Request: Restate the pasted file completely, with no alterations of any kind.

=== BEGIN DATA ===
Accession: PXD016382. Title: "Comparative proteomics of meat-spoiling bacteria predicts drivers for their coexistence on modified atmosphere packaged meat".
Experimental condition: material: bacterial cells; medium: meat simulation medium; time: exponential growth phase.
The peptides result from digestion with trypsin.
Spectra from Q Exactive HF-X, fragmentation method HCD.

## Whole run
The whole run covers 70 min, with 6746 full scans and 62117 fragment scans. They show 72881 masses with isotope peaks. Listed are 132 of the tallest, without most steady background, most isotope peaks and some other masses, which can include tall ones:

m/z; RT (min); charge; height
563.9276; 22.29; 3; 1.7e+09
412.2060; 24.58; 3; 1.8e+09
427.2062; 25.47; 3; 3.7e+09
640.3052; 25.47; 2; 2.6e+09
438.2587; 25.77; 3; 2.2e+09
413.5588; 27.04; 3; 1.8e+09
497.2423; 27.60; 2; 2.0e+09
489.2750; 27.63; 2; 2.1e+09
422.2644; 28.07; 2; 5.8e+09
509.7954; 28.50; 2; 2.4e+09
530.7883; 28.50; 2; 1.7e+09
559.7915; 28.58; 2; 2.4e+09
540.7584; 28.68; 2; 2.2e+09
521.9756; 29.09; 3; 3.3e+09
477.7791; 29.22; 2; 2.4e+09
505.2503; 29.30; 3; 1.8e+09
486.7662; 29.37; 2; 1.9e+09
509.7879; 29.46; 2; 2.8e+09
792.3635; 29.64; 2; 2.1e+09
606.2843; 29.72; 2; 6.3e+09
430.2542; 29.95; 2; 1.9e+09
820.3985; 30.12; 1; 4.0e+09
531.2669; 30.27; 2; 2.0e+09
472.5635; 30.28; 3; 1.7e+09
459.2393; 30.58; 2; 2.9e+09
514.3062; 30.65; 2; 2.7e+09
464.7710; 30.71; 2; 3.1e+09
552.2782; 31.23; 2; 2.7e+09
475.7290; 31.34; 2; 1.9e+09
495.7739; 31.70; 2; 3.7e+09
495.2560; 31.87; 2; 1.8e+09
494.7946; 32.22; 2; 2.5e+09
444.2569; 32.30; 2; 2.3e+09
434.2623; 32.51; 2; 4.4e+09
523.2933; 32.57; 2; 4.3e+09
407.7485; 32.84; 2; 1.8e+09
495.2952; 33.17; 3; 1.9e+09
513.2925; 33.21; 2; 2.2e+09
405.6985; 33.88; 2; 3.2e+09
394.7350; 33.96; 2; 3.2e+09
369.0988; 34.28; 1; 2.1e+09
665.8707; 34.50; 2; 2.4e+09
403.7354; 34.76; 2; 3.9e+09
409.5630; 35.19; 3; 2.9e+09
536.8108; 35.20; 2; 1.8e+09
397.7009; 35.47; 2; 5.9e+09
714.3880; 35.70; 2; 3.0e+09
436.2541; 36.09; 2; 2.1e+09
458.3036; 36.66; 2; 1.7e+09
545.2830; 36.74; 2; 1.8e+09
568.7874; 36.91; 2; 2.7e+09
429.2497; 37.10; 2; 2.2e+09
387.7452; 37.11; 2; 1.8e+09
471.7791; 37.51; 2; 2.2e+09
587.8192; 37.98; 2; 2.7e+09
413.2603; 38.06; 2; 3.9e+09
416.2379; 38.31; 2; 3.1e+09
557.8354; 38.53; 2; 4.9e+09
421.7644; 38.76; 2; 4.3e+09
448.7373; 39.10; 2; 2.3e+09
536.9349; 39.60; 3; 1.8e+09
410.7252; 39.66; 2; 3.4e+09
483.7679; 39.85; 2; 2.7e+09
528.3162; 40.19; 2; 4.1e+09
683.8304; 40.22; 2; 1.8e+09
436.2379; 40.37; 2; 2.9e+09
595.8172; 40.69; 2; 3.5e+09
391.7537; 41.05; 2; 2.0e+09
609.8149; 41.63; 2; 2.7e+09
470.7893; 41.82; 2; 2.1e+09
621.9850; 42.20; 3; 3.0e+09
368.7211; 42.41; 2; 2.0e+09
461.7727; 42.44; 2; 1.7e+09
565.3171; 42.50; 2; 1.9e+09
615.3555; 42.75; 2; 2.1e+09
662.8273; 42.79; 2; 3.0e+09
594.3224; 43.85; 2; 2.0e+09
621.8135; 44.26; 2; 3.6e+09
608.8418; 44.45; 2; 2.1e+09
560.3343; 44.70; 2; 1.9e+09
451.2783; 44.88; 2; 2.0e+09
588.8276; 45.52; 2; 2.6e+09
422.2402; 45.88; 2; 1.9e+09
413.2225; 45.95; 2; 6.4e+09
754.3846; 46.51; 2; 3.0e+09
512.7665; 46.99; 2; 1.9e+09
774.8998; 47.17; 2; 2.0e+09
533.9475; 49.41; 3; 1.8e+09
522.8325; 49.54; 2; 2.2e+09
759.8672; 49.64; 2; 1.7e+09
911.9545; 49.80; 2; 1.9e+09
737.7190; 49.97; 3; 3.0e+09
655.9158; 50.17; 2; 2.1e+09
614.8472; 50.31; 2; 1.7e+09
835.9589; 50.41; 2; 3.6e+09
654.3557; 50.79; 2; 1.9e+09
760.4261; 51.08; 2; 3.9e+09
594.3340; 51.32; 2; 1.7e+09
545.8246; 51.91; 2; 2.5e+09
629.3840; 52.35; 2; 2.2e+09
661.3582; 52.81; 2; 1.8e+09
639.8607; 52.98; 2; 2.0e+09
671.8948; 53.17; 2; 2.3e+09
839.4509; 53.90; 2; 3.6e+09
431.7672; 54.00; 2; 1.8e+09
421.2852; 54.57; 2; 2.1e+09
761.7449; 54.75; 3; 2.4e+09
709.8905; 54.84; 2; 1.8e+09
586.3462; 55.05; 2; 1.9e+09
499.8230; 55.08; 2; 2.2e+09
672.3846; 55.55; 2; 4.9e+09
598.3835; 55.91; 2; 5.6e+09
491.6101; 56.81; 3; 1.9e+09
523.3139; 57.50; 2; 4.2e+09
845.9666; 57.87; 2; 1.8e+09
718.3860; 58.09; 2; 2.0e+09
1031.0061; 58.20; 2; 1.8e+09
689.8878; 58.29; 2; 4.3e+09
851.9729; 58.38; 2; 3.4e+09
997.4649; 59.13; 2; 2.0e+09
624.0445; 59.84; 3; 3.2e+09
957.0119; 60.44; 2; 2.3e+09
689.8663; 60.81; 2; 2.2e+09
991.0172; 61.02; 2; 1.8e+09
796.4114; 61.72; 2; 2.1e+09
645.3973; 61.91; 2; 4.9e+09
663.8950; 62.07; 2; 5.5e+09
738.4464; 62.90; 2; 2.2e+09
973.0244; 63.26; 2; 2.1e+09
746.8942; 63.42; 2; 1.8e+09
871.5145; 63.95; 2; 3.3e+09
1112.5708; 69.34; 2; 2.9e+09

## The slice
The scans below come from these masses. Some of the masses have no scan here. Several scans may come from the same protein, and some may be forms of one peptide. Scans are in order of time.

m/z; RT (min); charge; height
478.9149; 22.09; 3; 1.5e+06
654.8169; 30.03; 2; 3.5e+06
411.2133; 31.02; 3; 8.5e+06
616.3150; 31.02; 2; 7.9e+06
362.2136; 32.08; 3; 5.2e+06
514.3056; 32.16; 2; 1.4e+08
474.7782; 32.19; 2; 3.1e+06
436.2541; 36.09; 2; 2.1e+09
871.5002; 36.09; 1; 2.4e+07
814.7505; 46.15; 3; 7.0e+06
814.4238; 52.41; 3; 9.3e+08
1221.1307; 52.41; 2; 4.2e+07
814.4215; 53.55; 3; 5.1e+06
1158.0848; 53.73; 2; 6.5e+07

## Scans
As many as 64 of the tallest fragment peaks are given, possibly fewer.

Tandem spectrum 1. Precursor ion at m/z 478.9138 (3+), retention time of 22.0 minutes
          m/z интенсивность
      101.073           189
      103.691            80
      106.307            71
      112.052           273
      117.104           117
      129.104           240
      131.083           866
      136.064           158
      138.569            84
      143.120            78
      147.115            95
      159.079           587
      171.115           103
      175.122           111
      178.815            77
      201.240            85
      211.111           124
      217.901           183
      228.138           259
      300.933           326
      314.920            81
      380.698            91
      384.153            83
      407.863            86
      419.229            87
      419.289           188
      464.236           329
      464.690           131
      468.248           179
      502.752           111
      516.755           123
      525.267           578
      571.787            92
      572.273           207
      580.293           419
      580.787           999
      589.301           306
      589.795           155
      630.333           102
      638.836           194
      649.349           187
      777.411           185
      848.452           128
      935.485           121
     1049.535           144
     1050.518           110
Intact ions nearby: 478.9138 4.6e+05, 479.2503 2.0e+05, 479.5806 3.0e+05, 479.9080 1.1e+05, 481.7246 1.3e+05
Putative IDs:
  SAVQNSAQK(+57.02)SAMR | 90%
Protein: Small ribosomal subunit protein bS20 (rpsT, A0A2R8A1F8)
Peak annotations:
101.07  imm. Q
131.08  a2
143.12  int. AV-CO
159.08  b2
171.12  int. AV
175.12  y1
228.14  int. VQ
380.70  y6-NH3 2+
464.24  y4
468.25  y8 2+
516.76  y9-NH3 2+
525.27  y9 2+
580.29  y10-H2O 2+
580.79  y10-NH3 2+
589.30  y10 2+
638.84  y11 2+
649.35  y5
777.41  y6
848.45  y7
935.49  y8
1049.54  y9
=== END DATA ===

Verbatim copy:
Accession: PXD016382. Title: "Comparative proteomics of meat-spoiling bacteria predicts drivers for their coexistence on modified atmosphere packaged meat".
Experimental condition: material: bacterial cells; medium: meat simulation medium; time: exponential growth phase.
The peptides result from digestion with trypsin.
Spectra from Q Exactive HF-X, fragmentation method HCD.

## Whole run
The whole run covers 70 min, with 6746 full scans and 62117 fragment scans. They show 72881 masses with isotope peaks. Listed are 132 of the tallest, without most steady background, most isotope peaks and some other masses, which can include tall ones:

m/z; RT (min); charge; height
563.9276; 22.29; 3; 1.7e+09
412.2060; 24.58; 3; 1.8e+09
427.2062; 25.47; 3; 3.7e+09
640.3052; 25.47; 2; 2.6e+09
438.2587; 25.77; 3; 2.2e+09
413.5588; 27.04; 3; 1.8e+09
497.2423; 27.60; 2; 2.0e+09
489.2750; 27.63; 2; 2.1e+09
422.2644; 28.07; 2; 5.8e+09
509.7954; 28.50; 2; 2.4e+09
530.7883; 28.50; 2; 1.7e+09
559.7915; 28.58; 2; 2.4e+09
540.7584; 28.68; 2; 2.2e+09
521.9756; 29.09; 3; 3.3e+09
477.7791; 29.22; 2; 2.4e+09
505.2503; 29.30; 3; 1.8e+09
486.7662; 29.37; 2; 1.9e+09
509.7879; 29.46; 2; 2.8e+09
792.3635; 29.64; 2; 2.1e+09
606.2843; 29.72; 2; 6.3e+09
430.2542; 29.95; 2; 1.9e+09
820.3985; 30.12; 1; 4.0e+09
531.2669; 30.27; 2; 2.0e+09
472.5635; 30.28; 3; 1.7e+09
459.2393; 30.58; 2; 2.9e+09
514.3062; 30.65; 2; 2.7e+09
464.7710; 30.71; 2; 3.1e+09
552.2782; 31.23; 2; 2.7e+09
475.7290; 31.34; 2; 1.9e+09
495.7739; 31.70; 2; 3.7e+09
495.2560; 31.87; 2; 1.8e+09
494.7946; 32.22; 2; 2.5e+09
444.2569; 32.30; 2; 2.3e+09
434.2623; 32.51; 2; 4.4e+09
523.2933; 32.57; 2; 4.3e+09
407.7485; 32.84; 2; 1.8e+09
495.2952; 33.17; 3; 1.9e+09
513.2925; 33.21; 2; 2.2e+09
405.6985; 33.88; 2; 3.2e+09
394.7350; 33.96; 2; 3.2e+09
369.0988; 34.28; 1; 2.1e+09
665.8707; 34.50; 2; 2.4e+09
403.7354; 34.76; 2; 3.9e+09
409.5630; 35.19; 3; 2.9e+09
536.8108; 35.20; 2; 1.8e+09
397.7009; 35.47; 2; 5.9e+09
714.3880; 35.70; 2; 3.0e+09
436.2541; 36.09; 2; 2.1e+09
458.3036; 36.66; 2; 1.7e+09
545.2830; 36.74; 2; 1.8e+09
568.7874; 36.91; 2; 2.7e+09
429.2497; 37.10; 2; 2.2e+09
387.7452; 37.11; 2; 1.8e+09
471.7791; 37.51; 2; 2.2e+09
587.8192; 37.98; 2; 2.7e+09
413.2603; 38.06; 2; 3.9e+09
416.2379; 38.31; 2; 3.1e+09
557.8354; 38.53; 2; 4.9e+09
421.7644; 38.76; 2; 4.3e+09
448.7373; 39.10; 2; 2.3e+09
536.9349; 39.60; 3; 1.8e+09
410.7252; 39.66; 2; 3.4e+09
483.7679; 39.85; 2; 2.7e+09
528.3162; 40.19; 2; 4.1e+09
683.8304; 40.22; 2; 1.8e+09
436.2379; 40.37; 2; 2.9e+09
595.8172; 40.69; 2; 3.5e+09
391.7537; 41.05; 2; 2.0e+09
609.8149; 41.63; 2; 2.7e+09
470.7893; 41.82; 2; 2.1e+09
621.9850; 42.20; 3; 3.0e+09
368.7211; 42.41; 2; 2.0e+09
461.7727; 42.44; 2; 1.7e+09
565.3171; 42.50; 2; 1.9e+09
615.3555; 42.75; 2; 2.1e+09
662.8273; 42.79; 2; 3.0e+09
594.3224; 43.85; 2; 2.0e+09
621.8135; 44.26; 2; 3.6e+09
608.8418; 44.45; 2; 2.1e+09
560.3343; 44.70; 2; 1.9e+09
451.2783; 44.88; 2; 2.0e+09
588.8276; 45.52; 2; 2.6e+09
422.2402; 45.88; 2; 1.9e+09
413.2225; 45.95; 2; 6.4e+09
754.3846; 46.51; 2; 3.0e+09
512.7665; 46.99; 2; 1.9e+09
774.8998; 47.17; 2; 2.0e+09
533.9475; 49.41; 3; 1.8e+09
522.8325; 49.54; 2; 2.2e+09
759.8672; 49.64; 2; 1.7e+09
911.9545; 49.80; 2; 1.9e+09
737.7190; 49.97; 3; 3.0e+09
655.9158; 50.17; 2; 2.1e+09
614.8472; 50.31; 2; 1.7e+09
835.9589; 50.41; 2; 3.6e+09
654.3557; 50.79; 2; 1.9e+09
760.4261; 51.08; 2; 3.9e+09
594.3340; 51.32; 2; 1.7e+09
545.8246; 51.91; 2; 2.5e+09
629.3840; 52.35; 2; 2.2e+09
661.3582; 52.81; 2; 1.8e+09
639.8607; 52.98; 2; 2.0e+09
671.8948; 53.17; 2; 2.3e+09
839.4509; 53.90; 2; 3.6e+09
431.7672; 54.00; 2; 1.8e+09
421.2852; 54.57; 2; 2.1e+09
761.7449; 54.75; 3; 2.4e+09
709.8905; 54.84; 2; 1.8e+09
586.3462; 55.05; 2; 1.9e+09
499.8230; 55.08; 2; 2.2e+09
672.3846; 55.55; 2; 4.9e+09
598.3835; 55.91; 2; 5.6e+09
491.6101; 56.81; 3; 1.9e+09
523.3139; 57.50; 2; 4.2e+09
845.9666; 57.87; 2; 1.8e+09
718.3860; 58.09; 2; 2.0e+09
1031.0061; 58.20; 2; 1.8e+09
689.8878; 58.29; 2; 4.3e+09
851.9729; 58.38; 2; 3.4e+09
997.4649; 59.13; 2; 2.0e+09
624.0445; 59.84; 3; 3.2e+09
957.0119; 60.44; 2; 2.3e+09
689.8663; 60.81; 2; 2.2e+09
991.0172; 61.02; 2; 1.8e+09
796.4114; 61.72; 2; 2.1e+09
645.3973; 61.91; 2; 4.9e+09
663.8950; 62.07; 2; 5.5e+09
738.4464; 62.90; 2; 2.2e+09
973.0244; 63.26; 2; 2.1e+09
746.8942; 63.42; 2; 1.8e+09
871.5145; 63.95; 2; 3.3e+09
1112.5708; 69.34; 2; 2.9e+09

## The slice
The scans below come from these masses. Some of the masses have no scan here. Several scans may come from the same protein, and some may be forms of one peptide. Scans are in order of time.

m/z; RT (min); charge; height
478.9149; 22.09; 3; 1.5e+06
654.8169; 30.03; 2; 3.5e+06
411.2133; 31.02; 3; 8.5e+06
616.3150; 31.02; 2; 7.9e+06
362.2136; 32.08; 3; 5.2e+06
514.3056; 32.16; 2; 1.4e+08
474.7782; 32.19; 2; 3.1e+06
436.2541; 36.09; 2; 2.1e+09
871.5002; 36.09; 1; 2.4e+07
814.7505; 46.15; 3; 7.0e+06
814.4238; 52.41; 3; 9.3e+08
1221.1307; 52.41; 2; 4.2e+07
814.4215; 53.55; 3; 5.1e+06
1158.0848; 53.73; 2; 6.5e+07

## Scans
As many as 64 of the tallest fragment peaks are given, possibly fewer.

Tandem spectrum 1. Precursor ion at m/z 478.9138 (3+), retention time of 22.0 minutes
          m/z интенсивность
      101.073           189
      103.691            80
      106.307            71
      112.052           273
      117.104           117
      129.104           240
      131.083           866
      136.064           158
      138.569            84
      143.120            78
      147.115            95
      159.079           587
      171.115           103
      175.122           111
      178.815            77
      201.240            85
      211.111           124
      217.901           183
      228.138           259
      300.933           326
      314.920            81
      380.698            91
      384.153            83
      407.863            86
      419.229            87
      419.289           188
      464.236           329
      464.690           131
      468.248           179
      502.752           111
      516.755           123
      525.267           578
      571.787            92
      572.273           207
      580.293           419
      580.787           999
      589.301           306
      589.795           155
      630.333           102
      638.836           194
      649.349           187
      777.411           185
      848.452           128
      935.485           121
     1049.535           144
     1050.518           110
Intact ions nearby: 478.9138 4.6e+05, 479.2503 2.0e+05, 479.5806 3.0e+05, 479.9080 1.1e+05, 481.7246 1.3e+05
Putative IDs:
  SAVQNSAQK(+57.02)SAMR | 90%
Protein: Small ribosomal subunit protein bS20 (rpsT, A0A2R8A1F8)
Peak annotations:
101.07  imm. Q
131.08  a2
143.12  int. AV-CO
159.08  b2
171.12  int. AV
175.12  y1
228.14  int. VQ
380.70  y6-NH3 2+
464.24  y4
468.25  y8 2+
516.76  y9-NH3 2+
525.27  y9 2+
580.29  y10-H2O 2+
580.79  y10-NH3 2+
589.30  y10 2+
638.84  y11 2+
649.35  y5
777.41  y6
848.45  y7
935.49  y8
1049.54  y9